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Category:    Home > Reviews > Thriller > Drama > Crime > Murder > Serial Killer > Police Procedural > Heist > Character Study > Science > The Boston Strangler (1968/Fox/Twilight Time Limited Edition Blu-ray)/Hell Or High Water (2016/CBS Films/Lionsgate Blu-ray w/DVD)/I Am Legend (2007/Warner 4K Ultra HD Blu-ray w/Blu-ray)/Jason Bourne (

The Boston Strangler (1968/Fox/Twilight Time Limited Edition Blu-ray)/Hell Or High Water (2016/CBS Films/Lionsgate Blu-ray w/DVD)/I Am Legend (2007/Warner 4K Ultra HD Blu-ray w/Blu-ray)/Jason Bourne (2016 aka Bourne 5/Universal 4K Ultra HD Blu-ray w/Blu-ray)/Time After Time (1979/Warner Archive Blu-ray)/The Town (2010/Warner 4K Ultra HD Blu-ray w/Blu-ray)

4K Ultra HD Picture: B+ Picture: B/B & C/B+/B/B/B Sound: B-/B & C+/A-/B+/B-/B Extras: B-/C+/C/C/C+/C+ Films: B-/B-/C/C+/B-/C+

PLEASE NOTE: The Boston Strangler Blu-ray is now only available from our friends at Twilight Time, is limited to only 3,000 copies and can be ordered while supplies last, while Time After Time is now only available from Warner Bros. through their Warner Archive series. All can be ordered from the links below.

This group of genre releases has us revisiting hots and old favorites, including three upgrades to previously reviewed titles, a new sequel, a restoration of an underrated favorite, plus one of the years best films as a new surprise...

Richard Fleischer's The Boston Strangler (1968) has finally been issued on Blu-ray, albeit a Twilight Time Limited Edition release. We previously reviewed the film on DVD a good while ago at this link...


Since then, despite controversy that Albert De Salvo may not have committed any of the murders, DNA evidence placed him at at least one murder in 2013, so that's been confirmed and even if many or most of the other murders were copycats, he is not guilt-free. Little was known when the film was made, though the script does not make up too much. However, the parade of 'perverts' and 'freaks' before the film focuses on De Salvo and the multiple-personalities excuse for De Salvo seem a bit much and even stereotypical today. Otherwise, the film holds up well enough and its strong cast continues to be inarguable.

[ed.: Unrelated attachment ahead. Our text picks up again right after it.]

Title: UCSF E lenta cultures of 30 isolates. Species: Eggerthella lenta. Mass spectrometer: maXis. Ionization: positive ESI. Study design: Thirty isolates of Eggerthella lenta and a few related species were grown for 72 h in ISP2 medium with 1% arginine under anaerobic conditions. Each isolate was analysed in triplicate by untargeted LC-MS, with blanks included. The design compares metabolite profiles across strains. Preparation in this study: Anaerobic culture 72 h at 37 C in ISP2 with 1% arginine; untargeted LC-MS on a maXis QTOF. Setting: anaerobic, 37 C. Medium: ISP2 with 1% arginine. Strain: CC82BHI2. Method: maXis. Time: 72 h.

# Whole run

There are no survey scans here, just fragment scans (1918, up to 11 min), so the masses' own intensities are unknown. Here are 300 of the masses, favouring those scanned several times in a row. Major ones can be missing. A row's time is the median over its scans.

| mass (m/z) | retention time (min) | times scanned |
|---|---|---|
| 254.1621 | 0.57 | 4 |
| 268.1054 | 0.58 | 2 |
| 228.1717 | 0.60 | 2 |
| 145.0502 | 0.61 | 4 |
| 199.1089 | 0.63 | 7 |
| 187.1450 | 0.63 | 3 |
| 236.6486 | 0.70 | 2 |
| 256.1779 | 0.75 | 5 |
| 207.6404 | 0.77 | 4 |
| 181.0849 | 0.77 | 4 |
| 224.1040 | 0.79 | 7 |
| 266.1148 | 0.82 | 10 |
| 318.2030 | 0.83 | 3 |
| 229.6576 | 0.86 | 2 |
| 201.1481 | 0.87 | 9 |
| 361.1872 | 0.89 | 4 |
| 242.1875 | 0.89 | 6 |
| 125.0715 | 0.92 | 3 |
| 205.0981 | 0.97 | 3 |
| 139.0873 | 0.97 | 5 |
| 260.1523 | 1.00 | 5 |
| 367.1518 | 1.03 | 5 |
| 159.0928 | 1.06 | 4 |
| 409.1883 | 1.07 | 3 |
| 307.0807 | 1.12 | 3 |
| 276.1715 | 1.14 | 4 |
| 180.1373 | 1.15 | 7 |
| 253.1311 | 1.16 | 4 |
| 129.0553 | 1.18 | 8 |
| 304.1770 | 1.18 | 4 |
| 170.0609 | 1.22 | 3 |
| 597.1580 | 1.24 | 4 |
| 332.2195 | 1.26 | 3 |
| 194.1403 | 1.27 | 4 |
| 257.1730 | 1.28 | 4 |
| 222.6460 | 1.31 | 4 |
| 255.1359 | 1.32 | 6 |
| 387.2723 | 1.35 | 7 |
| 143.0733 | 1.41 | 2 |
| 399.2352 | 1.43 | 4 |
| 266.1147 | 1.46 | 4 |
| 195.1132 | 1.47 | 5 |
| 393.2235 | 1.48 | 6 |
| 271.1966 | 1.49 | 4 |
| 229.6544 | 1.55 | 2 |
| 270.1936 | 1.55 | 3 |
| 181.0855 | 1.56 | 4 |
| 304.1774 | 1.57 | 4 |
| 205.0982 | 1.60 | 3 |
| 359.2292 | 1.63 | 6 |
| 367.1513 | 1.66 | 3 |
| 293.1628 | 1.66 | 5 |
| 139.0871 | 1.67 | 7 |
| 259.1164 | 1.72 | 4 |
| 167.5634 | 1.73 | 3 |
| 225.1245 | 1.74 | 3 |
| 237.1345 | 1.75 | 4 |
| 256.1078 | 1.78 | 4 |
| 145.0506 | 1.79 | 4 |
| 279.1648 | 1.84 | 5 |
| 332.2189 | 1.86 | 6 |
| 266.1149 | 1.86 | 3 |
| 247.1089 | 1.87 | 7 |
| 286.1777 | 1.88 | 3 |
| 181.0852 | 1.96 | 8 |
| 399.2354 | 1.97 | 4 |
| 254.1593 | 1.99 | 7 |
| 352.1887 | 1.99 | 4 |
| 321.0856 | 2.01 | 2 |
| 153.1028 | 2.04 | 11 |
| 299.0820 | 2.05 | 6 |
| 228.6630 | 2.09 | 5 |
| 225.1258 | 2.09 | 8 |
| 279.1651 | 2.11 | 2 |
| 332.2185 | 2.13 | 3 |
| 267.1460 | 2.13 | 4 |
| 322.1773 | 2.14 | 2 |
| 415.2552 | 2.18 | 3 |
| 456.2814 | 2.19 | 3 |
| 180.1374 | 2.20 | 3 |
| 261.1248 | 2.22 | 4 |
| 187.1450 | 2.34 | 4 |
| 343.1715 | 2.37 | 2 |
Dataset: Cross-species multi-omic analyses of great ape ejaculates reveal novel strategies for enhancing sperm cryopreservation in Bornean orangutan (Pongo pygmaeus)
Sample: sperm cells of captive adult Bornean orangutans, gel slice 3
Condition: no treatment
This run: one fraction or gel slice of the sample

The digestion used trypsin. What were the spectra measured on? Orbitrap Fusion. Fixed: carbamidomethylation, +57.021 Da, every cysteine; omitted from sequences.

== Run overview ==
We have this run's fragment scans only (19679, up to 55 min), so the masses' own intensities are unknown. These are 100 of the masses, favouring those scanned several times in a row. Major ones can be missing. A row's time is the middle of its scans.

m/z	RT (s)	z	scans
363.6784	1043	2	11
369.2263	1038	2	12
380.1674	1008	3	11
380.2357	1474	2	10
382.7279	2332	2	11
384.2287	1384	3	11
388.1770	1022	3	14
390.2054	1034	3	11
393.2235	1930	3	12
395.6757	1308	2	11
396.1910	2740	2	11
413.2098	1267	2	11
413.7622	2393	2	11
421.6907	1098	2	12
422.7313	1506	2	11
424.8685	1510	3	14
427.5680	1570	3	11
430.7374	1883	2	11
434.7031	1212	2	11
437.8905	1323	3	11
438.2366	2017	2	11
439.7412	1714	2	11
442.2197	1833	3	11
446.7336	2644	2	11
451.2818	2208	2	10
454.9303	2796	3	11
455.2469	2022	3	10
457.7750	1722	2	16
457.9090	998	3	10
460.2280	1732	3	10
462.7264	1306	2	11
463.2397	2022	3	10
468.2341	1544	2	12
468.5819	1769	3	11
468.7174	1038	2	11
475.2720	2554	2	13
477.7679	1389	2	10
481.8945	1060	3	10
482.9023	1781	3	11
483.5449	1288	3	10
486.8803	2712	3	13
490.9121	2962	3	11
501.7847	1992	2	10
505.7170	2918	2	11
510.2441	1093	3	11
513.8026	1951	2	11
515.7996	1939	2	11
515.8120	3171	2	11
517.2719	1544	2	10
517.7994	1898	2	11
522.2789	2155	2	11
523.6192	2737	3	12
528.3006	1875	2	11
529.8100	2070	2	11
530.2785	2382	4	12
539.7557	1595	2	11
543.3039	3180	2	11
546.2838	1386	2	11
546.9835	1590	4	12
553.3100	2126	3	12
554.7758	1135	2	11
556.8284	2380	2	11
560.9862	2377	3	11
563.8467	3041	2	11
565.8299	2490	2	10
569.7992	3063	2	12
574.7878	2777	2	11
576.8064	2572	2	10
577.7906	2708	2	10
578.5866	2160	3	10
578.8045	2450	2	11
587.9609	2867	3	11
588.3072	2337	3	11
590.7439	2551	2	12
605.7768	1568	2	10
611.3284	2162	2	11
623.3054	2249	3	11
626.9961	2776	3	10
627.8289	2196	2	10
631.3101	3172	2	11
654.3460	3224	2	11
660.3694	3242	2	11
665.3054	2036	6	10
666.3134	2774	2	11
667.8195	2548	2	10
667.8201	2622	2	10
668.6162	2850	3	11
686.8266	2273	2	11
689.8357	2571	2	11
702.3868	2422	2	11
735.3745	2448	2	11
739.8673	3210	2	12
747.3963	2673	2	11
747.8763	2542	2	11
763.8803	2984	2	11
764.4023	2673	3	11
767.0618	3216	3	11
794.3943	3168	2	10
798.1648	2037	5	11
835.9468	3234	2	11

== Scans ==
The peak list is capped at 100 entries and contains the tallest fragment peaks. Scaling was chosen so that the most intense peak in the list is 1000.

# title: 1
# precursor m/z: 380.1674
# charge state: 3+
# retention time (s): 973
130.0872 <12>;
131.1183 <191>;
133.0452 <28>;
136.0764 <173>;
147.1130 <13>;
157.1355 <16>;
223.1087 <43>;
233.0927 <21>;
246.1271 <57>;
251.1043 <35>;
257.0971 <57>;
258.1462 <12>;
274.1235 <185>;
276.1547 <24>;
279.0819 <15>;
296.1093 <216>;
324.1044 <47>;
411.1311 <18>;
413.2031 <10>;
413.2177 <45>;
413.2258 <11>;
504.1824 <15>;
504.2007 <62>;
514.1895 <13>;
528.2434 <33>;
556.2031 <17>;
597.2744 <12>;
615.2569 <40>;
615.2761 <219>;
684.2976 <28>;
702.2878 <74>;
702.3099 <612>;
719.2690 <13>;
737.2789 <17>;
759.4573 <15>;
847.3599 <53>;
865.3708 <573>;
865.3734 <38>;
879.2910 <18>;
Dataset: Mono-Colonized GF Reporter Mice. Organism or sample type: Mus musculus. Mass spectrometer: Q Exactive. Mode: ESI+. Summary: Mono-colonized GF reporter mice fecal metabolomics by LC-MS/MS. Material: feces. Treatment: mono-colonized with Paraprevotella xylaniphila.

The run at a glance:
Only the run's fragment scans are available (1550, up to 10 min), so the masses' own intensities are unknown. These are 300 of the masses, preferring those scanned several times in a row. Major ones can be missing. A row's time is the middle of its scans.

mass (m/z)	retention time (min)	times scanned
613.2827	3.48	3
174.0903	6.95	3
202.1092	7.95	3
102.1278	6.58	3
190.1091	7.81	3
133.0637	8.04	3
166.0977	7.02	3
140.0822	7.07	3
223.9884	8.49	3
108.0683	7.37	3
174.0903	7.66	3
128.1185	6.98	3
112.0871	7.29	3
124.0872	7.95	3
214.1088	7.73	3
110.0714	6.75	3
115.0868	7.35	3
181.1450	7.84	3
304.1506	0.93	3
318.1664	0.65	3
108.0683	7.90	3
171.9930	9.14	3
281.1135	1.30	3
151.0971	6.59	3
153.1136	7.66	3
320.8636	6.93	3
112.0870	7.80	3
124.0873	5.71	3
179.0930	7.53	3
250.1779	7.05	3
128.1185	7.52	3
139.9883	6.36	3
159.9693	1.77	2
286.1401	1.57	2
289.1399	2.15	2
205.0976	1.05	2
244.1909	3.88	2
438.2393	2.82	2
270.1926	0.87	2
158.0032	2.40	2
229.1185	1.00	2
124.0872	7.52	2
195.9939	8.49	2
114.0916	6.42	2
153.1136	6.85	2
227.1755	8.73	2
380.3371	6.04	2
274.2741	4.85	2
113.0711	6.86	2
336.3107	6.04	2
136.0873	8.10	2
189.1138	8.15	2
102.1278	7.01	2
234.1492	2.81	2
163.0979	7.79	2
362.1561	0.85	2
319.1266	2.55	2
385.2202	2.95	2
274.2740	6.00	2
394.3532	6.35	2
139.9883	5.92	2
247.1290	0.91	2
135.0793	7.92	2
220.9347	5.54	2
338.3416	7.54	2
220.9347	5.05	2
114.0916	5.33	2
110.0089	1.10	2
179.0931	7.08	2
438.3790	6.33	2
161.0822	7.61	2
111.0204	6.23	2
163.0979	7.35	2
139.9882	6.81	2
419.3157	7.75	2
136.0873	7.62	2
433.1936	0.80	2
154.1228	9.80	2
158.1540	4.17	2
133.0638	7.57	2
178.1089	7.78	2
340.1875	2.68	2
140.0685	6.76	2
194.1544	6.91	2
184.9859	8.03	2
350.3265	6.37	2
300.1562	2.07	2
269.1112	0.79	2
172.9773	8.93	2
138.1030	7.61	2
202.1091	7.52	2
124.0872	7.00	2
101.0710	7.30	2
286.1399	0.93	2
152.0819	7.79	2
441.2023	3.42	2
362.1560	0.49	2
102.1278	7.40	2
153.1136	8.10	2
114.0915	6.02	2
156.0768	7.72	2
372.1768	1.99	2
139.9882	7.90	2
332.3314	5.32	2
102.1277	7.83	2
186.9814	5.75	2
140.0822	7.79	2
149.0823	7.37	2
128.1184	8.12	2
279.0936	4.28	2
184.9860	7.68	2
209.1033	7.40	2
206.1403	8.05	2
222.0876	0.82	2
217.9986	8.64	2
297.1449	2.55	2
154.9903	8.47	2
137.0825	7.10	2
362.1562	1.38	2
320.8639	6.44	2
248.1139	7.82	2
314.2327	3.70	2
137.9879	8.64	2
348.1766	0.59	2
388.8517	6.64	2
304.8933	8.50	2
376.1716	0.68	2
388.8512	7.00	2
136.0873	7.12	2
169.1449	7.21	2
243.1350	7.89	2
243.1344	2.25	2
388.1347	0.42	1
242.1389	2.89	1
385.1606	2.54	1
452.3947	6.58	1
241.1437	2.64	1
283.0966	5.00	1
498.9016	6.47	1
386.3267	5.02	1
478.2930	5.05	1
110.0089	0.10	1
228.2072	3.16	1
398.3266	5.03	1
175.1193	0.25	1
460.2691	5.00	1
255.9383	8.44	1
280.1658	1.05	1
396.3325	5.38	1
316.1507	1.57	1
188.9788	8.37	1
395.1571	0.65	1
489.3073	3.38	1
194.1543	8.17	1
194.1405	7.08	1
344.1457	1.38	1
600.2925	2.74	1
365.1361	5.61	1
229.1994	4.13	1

Extras repeat the AMC Network Backstory installment on the film (just over 20 minutes), a Fox Movietone Newsreel covering the actual story, the original teaser and theatrical trailer for the film, but the Fleischer/Curtis audio commentary that I hoped would be recorded at the time never happened as those gentlemen are no longer with us. However, an informative commentary by film scholars David Del Valle and Steven Peros are among the expansive new extras Twilight Time and Fox have added. We also get another nicely illustrated booklet on the film including informative text and yet another excellent, underrated essay by the great film scholar Julie Kirgo, while the Blu-ray also adds an Isolated Music Score with select Sound Effects and two new featurettes produced since the old DVD was released: Split-Screen Personality where the great William Friedkin discusses the film and Real Killer, Fake Nose offers further insight into the film and the murders.

David Mackenzie's Hell Or High Water (2016) is one of the surprise releases of the year, already getting some awards-season attention, tells the tale of how two brothers (Ben Foster, Chris Pine) not only start robbing banks, but a specific chain who has made their lives a living hell because of the way they are trying to hold onto family property at high costs and fix it so they can never get their place back. No one but they know this, yet a very smart, near-retirement cop (Jeff Bridges) sees the pattern and decides he can wait them out by picking the next targeted bank and catch them.